Often, my high school students would draft a sentence that began “I don’t think,” and I would highlight or circle the construction and then comment: “If you don’t think, why should I listen?”
This was a typical ploy of my feedback on student writing—one designed to develop in my students a purposefulness and care for not only the words they chose, but also the assembling of those words.
For “I don’t think the movie was good,” we would discuss the placement of “not,” recasting as “I think the movie was not good” or simply “bad,” and then “I think the movie was cliche and condescending to the viewers.”
But I was relentless (and still am) about what word choices and sentence formations actually stated (“I could care less”) versus what was meant (“I couldn’t care less”): “I want to kiss you badly” isn’t a very good invitation to romance, I’d explain.
We argued about “not” and “only” placements, but also I emphasized the lazy openings of sentences: “Flying low over the fields, the cows were startled by the plane.” So we could examine dangling and misplaced modifiers as well as the inherent dangers of passive voice; eventually, hitting on the real danger of passive voice—the absent agent: “Documents were shredded.”
Mostly, for my students, class time was about playing with language as readers and writers. It endeared my students to Margaret Atwood and Kurt Vonnegut—Atwood’s wordplay and Vonnegut’s sparse snark.
Words are how humans define the world, and how we are equipped to re-define the world.
And that is why I am so persistent about the importance of careful, purposeful language—especially for young people.
“I Don’t Think” v. “I Don’t Believe”
During my first 18 years as a high school English teacher in my rural Upstate South Carolina home town, I was committed to confronting the provincialism that had plagued me—and the realization that education had changed my life by changing my mind (or more accurately, education had realigned my mind with my soul).
My wonderful parents gave me life, but writers—many black writers, notably Alice Walker, Ralph Ellison, Langston Hughes, Toni Morrison, and James Baldwin—saved my life.
Currently, I am easing into my second decade teaching at a selective liberal arts college, also in the rural Upstate of SC, and the provincialism is different, but not absent.
While I had to confront “I don’t think” with my high schoolers, I am more often challenging “I don’t believe” with undergraduates.
In my education foundations course, I engage the students in the lingering controversy over teaching evolution in public schools. The students at my university are high-achieving students who tend to be religiously and politically conservative and from economically and racially privileged backgrounds.
I must note here, that for 30+ years, I have taught overwhelmingly wonderful young people, and I must stress that all young people have histories, misconceptions, and home-based baggage to overcome.
This is what it means to go from childhood to adulthood. But for some of us, that journey and the baggage are uglier than for others.
During the teaching of evolution discussion I witness each semester some patterns:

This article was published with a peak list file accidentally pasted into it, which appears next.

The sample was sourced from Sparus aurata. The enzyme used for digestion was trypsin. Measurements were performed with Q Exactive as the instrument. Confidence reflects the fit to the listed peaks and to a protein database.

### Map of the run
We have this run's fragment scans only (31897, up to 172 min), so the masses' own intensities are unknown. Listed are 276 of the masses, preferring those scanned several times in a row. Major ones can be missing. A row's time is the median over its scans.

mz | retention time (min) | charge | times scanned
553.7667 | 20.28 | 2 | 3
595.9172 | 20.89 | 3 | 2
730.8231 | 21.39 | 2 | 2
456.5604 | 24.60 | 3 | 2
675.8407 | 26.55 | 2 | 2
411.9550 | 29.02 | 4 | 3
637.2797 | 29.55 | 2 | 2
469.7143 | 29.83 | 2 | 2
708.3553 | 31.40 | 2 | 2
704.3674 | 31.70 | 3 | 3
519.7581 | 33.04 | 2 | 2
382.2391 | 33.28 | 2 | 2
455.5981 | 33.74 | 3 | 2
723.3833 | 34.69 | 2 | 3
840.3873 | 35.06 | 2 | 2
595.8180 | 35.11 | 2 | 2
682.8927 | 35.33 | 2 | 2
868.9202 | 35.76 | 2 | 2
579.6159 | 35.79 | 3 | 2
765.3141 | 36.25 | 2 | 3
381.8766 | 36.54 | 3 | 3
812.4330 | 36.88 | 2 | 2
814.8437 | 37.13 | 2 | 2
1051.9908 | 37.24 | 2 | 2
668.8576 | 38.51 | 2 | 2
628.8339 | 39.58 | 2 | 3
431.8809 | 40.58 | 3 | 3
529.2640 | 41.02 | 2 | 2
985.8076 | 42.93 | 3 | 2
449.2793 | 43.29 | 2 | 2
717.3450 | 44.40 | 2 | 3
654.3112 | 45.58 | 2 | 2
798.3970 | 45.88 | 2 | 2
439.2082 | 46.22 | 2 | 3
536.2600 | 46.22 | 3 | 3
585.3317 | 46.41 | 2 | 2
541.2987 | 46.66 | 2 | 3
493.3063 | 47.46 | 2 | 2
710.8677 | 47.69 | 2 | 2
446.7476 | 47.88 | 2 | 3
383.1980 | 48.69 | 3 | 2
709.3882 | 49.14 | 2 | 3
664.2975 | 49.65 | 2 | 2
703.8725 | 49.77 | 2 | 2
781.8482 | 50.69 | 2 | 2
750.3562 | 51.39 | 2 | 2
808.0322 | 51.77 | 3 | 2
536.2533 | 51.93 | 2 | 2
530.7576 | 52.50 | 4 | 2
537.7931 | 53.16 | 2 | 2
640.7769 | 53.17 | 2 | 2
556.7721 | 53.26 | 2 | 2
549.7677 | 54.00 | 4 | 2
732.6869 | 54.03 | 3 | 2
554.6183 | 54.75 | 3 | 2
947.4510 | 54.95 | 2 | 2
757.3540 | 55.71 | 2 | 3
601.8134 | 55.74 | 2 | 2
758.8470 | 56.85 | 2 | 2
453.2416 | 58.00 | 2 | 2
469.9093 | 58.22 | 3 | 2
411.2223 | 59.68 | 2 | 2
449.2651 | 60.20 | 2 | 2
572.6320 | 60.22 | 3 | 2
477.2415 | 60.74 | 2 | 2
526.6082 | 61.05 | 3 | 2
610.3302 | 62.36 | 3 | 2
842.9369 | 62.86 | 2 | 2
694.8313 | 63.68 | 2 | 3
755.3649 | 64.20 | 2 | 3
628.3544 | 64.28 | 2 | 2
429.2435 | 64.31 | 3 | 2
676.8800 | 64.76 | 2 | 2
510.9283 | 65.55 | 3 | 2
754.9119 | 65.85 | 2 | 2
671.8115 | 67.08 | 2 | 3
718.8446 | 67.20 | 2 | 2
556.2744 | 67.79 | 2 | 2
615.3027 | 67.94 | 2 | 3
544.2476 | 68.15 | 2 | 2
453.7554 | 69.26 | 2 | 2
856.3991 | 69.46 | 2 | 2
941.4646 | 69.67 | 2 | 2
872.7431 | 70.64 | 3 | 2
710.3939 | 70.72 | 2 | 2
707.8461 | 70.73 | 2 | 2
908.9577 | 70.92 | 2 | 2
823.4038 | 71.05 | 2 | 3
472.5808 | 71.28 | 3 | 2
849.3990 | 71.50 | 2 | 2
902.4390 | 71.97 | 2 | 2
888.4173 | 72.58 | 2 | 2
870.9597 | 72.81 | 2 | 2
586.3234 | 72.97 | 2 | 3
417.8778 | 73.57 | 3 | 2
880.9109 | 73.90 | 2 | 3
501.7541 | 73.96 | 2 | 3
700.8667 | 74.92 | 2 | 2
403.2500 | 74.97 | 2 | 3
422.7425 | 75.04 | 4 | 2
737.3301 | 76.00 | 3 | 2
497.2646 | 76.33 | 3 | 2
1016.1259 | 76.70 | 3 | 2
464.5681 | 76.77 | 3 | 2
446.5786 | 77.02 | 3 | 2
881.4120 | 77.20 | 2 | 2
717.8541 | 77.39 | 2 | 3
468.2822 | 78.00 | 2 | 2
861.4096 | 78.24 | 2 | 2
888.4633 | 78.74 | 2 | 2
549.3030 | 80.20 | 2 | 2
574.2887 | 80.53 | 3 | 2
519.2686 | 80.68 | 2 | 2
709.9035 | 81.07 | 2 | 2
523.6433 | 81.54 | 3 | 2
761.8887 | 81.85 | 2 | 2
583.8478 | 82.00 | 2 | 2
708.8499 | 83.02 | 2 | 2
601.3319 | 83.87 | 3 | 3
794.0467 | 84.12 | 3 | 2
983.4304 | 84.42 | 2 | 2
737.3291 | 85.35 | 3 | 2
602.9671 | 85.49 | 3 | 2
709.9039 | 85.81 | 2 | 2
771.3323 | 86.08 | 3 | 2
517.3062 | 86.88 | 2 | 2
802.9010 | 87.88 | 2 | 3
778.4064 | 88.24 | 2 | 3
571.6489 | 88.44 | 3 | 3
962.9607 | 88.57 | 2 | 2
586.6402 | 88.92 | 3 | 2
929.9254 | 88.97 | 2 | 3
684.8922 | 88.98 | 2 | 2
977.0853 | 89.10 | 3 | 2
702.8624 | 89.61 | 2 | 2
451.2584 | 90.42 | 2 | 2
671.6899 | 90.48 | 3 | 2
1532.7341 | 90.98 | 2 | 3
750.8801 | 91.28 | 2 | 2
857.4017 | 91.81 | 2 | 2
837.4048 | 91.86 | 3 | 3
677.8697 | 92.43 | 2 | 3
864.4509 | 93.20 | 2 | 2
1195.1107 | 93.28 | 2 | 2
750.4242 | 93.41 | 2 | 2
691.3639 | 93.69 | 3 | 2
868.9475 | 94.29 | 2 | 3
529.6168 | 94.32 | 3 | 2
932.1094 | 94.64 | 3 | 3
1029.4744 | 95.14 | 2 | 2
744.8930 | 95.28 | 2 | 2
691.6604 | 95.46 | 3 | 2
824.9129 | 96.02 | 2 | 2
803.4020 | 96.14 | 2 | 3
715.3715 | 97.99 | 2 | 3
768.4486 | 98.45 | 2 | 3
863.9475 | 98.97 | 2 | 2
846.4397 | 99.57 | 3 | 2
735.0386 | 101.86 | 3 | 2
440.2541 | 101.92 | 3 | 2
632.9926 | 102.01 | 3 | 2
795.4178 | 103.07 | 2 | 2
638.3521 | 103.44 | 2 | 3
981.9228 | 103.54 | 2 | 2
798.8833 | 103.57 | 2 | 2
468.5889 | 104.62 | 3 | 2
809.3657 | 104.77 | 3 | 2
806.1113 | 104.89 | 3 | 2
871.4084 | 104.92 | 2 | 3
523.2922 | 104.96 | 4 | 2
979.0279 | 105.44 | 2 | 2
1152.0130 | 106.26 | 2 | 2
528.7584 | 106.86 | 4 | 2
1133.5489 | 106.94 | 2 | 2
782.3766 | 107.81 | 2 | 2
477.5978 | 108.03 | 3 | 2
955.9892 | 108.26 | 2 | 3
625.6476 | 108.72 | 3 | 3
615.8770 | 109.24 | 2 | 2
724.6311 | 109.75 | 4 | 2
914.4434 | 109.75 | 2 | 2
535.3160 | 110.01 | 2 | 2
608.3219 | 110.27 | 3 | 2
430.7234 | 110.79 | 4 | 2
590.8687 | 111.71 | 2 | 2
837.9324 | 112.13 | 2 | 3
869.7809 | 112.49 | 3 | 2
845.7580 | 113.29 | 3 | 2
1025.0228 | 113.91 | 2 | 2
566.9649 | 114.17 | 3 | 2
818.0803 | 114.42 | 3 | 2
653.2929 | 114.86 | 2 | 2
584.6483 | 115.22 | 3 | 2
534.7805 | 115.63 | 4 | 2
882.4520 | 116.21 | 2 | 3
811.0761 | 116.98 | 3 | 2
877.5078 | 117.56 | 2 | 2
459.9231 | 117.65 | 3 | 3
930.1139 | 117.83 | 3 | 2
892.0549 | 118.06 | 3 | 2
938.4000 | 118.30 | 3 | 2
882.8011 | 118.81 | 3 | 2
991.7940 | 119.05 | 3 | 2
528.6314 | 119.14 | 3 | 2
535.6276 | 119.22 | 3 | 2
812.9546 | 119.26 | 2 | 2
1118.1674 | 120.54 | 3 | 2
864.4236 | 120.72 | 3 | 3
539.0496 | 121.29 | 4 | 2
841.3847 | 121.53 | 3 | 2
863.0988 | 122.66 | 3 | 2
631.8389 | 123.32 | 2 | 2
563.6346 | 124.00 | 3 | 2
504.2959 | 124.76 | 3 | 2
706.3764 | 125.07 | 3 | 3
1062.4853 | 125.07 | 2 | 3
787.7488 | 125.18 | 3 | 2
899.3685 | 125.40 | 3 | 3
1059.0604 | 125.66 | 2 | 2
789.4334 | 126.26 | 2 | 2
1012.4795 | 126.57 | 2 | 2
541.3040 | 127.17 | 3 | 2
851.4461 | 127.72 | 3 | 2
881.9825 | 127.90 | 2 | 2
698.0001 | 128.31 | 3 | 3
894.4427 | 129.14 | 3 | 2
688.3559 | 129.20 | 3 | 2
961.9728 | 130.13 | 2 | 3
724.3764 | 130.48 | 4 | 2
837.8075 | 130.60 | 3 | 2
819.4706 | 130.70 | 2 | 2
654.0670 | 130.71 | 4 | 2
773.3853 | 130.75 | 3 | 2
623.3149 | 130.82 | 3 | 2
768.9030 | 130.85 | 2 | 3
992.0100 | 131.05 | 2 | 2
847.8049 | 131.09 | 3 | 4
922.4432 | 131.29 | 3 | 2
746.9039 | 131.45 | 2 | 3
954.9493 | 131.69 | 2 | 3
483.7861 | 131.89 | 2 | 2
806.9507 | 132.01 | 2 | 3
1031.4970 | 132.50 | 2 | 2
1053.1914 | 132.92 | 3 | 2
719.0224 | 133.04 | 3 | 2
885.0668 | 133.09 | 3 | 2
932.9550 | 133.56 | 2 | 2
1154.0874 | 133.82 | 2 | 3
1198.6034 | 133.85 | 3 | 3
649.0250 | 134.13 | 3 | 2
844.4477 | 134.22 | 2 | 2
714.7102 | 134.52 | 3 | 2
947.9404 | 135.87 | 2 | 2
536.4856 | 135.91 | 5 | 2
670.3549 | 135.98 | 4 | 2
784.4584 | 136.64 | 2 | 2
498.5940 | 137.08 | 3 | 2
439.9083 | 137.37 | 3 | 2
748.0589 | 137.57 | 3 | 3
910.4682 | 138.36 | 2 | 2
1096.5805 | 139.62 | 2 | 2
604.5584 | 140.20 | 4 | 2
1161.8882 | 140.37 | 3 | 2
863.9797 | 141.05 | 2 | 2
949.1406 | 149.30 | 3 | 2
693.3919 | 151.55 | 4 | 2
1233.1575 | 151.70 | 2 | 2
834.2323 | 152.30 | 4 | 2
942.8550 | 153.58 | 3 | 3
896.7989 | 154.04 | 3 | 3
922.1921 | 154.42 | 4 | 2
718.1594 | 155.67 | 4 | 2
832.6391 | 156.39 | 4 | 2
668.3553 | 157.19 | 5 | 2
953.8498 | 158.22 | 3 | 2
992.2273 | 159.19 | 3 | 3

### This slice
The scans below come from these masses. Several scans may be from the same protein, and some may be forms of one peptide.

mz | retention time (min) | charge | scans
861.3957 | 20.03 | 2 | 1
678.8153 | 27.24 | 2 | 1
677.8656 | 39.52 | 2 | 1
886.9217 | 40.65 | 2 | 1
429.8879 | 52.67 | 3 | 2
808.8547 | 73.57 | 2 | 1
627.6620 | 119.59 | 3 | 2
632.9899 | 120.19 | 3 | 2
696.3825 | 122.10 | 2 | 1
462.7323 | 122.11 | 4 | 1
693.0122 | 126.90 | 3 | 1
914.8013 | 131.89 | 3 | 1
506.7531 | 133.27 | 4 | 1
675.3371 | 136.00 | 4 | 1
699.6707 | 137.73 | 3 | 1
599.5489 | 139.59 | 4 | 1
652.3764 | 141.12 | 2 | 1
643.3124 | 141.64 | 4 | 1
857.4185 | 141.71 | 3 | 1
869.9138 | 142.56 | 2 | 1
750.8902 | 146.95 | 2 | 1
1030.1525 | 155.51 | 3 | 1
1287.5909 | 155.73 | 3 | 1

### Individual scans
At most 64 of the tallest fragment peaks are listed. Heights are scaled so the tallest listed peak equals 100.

- Students often make this statement: “I don’t believe in evolution.”
- When I note evolution is a credible theory, students rarely can define accurately the term “theory” (confusing it with “hypothesis,” and even “guessing”).
- And when I ask what evolution means (and thus what they don’t believe), students typically misrepresent evolution (something akin to “I don’t believe humans came from monkeys”).
And then, I must admit, that I am fairly certain that despite the care taken (and the time, including viewing and discussing the documentary Flock of Dodos) to examine terminology (“hypothesis,” “theory,” “law”) and the students’ misconceptions, many if not most of those students claiming “I don’t believe in evolution” hold that same view afterward—as well as their belief that “both sides” of the evolution debate should be taught in biology, despite the problem with that stance being discredited in our discussions.
Yes, “I don’t think” is both a sloppy construction and a real problem behind what many people embrace—because in many instances people cling to “I believe” without having challenged those beliefs, and with little regard for evidence that contradicts those beliefs.
For those of us in academia, claims and evidence are a way of discourse and the foundations of knowing the world.
However, in the so-called real world, unsupported and unsupportable claims have a great deal of power.
And as I am often overwhelmed with my recalcitrant but very academically bright students, I am equally discouraged by the impact of my public work, most of which addresses education, poverty, and racism—phenomena awash in “I believe.”
Is teacher quality the greatest factor in student achievement? Well, no.
Is education the great equalizer? Well, no.
Is the U.S. a post-racial country? Well, no.
This could go on for quite a while— pairing the entrenched commitments to charter schools, merit pay, school choice, etc., against the substantial body of evidence showing those commitments are ill founded.
There is great irony in all this.
Education could be the key to overcoming this problem, but when many people start their comments with “I don’t think” they are unwittingly admitting exactly what is wrong with the claim that follows.